Three seminars for nonpsychiatric physicians were compared. Attendance in the first was discontinuous and participation uneven. The second had better attendance and participation; however, it was characterized by a marked tendency to restrict open disagreement. The third seminar had regular attendance and optimal participation; its members disagreed freely without being judged disagreeable. The content, structure, processes, and pluralistic tolerance of the seminars were analyzed. Differences were found in membership, cohesiveness of practice groups, patterns of conflict resolution, intergroup relations, and community forces. Additional determinants included the influence of strangers, frequency of meetings, and seminar settings. Lessons are distilled that relate to the organization, processes, and goals of such seminars. A "process model" is emphasized.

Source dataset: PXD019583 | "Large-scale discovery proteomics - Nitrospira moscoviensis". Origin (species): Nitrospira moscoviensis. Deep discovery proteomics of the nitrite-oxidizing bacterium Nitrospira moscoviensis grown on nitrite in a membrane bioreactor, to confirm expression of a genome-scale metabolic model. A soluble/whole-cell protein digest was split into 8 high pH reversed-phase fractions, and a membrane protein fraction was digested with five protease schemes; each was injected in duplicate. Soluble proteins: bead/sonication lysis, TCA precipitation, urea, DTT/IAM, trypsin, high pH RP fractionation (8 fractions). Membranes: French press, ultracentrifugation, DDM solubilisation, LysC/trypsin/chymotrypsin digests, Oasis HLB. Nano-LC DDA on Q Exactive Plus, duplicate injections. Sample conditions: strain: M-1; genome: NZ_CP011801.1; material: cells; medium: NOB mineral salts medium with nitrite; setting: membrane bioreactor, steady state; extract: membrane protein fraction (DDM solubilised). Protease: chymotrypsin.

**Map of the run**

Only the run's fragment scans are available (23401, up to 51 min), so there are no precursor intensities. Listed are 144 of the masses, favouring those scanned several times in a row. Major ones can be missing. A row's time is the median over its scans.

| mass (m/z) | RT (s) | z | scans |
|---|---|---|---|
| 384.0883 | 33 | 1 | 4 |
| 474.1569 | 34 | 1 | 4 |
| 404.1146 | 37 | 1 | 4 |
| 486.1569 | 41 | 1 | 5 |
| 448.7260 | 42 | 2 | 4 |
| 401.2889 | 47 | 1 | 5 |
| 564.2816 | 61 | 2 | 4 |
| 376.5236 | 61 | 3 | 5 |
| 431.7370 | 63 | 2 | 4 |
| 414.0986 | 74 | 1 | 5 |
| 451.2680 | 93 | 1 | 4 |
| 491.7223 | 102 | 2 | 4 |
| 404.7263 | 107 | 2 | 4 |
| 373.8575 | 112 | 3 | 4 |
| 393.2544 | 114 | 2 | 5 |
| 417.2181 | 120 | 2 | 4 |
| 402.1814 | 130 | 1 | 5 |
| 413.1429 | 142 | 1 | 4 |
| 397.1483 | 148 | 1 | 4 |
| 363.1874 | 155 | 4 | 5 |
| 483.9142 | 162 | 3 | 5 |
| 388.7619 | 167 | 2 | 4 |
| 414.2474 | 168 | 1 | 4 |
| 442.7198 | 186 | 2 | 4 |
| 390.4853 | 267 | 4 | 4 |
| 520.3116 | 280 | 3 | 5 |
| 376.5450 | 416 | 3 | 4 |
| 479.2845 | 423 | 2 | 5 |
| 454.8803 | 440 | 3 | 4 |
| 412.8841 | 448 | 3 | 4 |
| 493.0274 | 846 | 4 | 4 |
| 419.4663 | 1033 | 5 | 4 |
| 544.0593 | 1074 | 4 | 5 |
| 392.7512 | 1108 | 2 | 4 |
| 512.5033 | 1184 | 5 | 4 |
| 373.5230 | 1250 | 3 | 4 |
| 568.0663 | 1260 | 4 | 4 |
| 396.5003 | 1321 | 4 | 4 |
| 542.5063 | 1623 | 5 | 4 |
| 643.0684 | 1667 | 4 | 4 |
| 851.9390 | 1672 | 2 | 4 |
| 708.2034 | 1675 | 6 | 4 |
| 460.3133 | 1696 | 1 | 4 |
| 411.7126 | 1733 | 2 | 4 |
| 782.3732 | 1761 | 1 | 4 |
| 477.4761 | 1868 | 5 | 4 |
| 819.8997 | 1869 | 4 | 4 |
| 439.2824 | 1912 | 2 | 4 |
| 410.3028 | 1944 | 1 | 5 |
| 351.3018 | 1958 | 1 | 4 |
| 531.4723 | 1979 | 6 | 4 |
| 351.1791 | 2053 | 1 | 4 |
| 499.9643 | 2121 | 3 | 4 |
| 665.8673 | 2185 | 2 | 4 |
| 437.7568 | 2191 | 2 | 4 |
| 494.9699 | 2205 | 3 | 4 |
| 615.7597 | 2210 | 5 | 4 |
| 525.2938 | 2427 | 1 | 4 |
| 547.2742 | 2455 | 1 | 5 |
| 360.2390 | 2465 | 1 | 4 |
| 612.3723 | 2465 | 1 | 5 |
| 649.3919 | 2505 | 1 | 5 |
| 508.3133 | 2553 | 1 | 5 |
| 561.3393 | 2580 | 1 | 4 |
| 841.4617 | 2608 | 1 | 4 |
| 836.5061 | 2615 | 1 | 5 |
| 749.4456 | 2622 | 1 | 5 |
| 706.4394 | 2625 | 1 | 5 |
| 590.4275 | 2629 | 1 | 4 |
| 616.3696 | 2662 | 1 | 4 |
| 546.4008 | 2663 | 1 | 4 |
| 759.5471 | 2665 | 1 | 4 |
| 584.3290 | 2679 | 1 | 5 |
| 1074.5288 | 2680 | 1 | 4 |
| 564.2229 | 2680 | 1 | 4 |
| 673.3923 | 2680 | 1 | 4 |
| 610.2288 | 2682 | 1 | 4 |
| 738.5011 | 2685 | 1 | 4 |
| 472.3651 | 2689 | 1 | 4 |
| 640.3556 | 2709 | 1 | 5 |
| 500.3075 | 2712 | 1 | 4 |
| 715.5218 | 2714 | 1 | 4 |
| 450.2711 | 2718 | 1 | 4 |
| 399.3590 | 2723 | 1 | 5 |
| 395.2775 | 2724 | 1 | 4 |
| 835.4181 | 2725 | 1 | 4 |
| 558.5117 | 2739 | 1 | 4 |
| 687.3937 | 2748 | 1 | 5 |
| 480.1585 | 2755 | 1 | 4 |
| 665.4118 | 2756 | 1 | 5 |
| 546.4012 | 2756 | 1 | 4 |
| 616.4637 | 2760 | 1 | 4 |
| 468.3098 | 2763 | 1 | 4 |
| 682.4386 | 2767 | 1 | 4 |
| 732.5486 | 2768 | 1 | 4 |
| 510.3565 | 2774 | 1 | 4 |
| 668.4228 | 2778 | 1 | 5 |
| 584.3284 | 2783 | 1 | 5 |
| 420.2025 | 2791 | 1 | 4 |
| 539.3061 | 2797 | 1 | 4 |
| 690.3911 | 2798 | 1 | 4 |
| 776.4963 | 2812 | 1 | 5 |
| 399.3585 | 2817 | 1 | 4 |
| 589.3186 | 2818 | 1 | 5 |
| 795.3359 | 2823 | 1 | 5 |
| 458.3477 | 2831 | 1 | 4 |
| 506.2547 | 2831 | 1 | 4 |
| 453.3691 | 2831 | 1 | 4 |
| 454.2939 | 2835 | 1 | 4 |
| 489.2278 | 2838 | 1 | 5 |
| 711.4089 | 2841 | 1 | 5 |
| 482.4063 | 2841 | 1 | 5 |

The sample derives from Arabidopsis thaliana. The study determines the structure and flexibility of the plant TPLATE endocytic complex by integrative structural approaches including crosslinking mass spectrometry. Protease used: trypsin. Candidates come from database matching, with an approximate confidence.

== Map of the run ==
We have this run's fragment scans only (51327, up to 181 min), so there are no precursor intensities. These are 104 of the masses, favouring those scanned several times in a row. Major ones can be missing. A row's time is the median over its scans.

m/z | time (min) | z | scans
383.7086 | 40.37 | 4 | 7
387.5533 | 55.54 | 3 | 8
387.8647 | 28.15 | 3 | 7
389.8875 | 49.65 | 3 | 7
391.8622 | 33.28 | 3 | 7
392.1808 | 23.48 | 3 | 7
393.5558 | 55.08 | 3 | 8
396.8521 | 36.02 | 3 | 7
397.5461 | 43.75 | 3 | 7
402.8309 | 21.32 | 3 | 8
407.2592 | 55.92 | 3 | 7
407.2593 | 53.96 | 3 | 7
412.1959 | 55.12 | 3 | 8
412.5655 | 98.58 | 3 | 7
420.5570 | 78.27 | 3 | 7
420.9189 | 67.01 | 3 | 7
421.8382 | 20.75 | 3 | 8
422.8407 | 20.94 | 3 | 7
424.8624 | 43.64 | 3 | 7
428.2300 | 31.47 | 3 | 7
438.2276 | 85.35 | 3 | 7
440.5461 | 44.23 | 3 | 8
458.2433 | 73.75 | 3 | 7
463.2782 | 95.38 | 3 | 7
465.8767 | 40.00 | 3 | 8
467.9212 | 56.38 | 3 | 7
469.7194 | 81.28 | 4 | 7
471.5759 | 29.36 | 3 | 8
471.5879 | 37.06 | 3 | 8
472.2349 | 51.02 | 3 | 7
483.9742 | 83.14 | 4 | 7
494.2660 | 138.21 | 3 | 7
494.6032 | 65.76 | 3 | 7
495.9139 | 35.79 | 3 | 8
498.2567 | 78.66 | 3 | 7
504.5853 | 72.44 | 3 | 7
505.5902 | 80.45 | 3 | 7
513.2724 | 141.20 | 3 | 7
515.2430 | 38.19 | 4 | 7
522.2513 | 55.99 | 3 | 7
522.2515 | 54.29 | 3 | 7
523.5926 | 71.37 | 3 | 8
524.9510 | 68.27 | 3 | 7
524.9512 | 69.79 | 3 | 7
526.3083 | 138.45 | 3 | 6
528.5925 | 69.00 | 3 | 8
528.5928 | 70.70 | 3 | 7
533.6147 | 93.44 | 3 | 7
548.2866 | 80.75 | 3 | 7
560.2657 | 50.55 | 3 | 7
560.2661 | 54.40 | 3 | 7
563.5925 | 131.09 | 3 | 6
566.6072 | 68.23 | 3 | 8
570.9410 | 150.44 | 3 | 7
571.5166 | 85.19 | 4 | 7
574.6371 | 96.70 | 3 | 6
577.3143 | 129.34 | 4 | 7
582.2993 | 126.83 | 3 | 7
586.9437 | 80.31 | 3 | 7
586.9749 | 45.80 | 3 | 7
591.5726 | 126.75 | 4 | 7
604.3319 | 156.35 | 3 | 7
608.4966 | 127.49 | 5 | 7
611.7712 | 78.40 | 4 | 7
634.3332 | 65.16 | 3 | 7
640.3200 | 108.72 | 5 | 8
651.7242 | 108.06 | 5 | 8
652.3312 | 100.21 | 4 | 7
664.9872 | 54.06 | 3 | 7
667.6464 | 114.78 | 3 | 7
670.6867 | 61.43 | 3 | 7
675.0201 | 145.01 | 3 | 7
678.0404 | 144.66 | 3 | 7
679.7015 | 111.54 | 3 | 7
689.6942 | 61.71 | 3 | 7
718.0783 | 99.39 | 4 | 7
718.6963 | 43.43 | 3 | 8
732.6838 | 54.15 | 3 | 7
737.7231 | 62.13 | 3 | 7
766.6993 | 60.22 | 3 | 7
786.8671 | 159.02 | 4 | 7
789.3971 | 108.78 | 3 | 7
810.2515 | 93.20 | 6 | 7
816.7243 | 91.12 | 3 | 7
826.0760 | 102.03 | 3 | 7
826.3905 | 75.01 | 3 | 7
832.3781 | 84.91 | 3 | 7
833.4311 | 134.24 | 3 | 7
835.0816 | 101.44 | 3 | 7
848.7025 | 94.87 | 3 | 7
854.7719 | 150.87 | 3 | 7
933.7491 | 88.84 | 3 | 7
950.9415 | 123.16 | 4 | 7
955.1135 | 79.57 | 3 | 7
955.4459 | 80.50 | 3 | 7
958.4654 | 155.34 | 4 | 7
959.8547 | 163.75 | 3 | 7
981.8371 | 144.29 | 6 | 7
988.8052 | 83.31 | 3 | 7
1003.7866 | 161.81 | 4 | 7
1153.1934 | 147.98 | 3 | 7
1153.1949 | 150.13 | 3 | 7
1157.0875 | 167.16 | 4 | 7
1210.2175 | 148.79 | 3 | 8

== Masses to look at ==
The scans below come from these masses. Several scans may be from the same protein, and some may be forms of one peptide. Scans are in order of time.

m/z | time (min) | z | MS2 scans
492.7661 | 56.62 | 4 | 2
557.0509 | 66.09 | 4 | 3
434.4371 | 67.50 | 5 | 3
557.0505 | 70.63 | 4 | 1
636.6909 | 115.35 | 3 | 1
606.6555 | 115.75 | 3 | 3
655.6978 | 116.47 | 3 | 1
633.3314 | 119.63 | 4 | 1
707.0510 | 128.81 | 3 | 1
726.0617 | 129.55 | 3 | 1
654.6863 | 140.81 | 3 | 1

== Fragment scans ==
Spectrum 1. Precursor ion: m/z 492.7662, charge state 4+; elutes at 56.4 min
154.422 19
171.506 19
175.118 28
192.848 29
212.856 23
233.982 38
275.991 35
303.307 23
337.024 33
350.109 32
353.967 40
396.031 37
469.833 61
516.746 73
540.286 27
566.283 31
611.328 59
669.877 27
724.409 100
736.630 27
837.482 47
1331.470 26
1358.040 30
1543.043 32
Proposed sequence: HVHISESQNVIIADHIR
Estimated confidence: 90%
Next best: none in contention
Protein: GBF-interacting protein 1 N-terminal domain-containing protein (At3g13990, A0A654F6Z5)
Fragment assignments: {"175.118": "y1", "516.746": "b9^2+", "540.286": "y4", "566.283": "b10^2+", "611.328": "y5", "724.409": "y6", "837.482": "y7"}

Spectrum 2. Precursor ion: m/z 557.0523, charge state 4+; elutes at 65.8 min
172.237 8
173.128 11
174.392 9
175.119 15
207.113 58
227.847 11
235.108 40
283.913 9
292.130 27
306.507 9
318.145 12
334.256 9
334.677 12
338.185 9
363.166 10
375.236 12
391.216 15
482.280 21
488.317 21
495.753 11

Ralph G. Hirschowitz. Psychiatric Education for Nonpsychiatric Physicians. Arch Gen Psychiatry. 1972;27(6):833–838. doi:10.1001/archpsyc.1972.01750300095018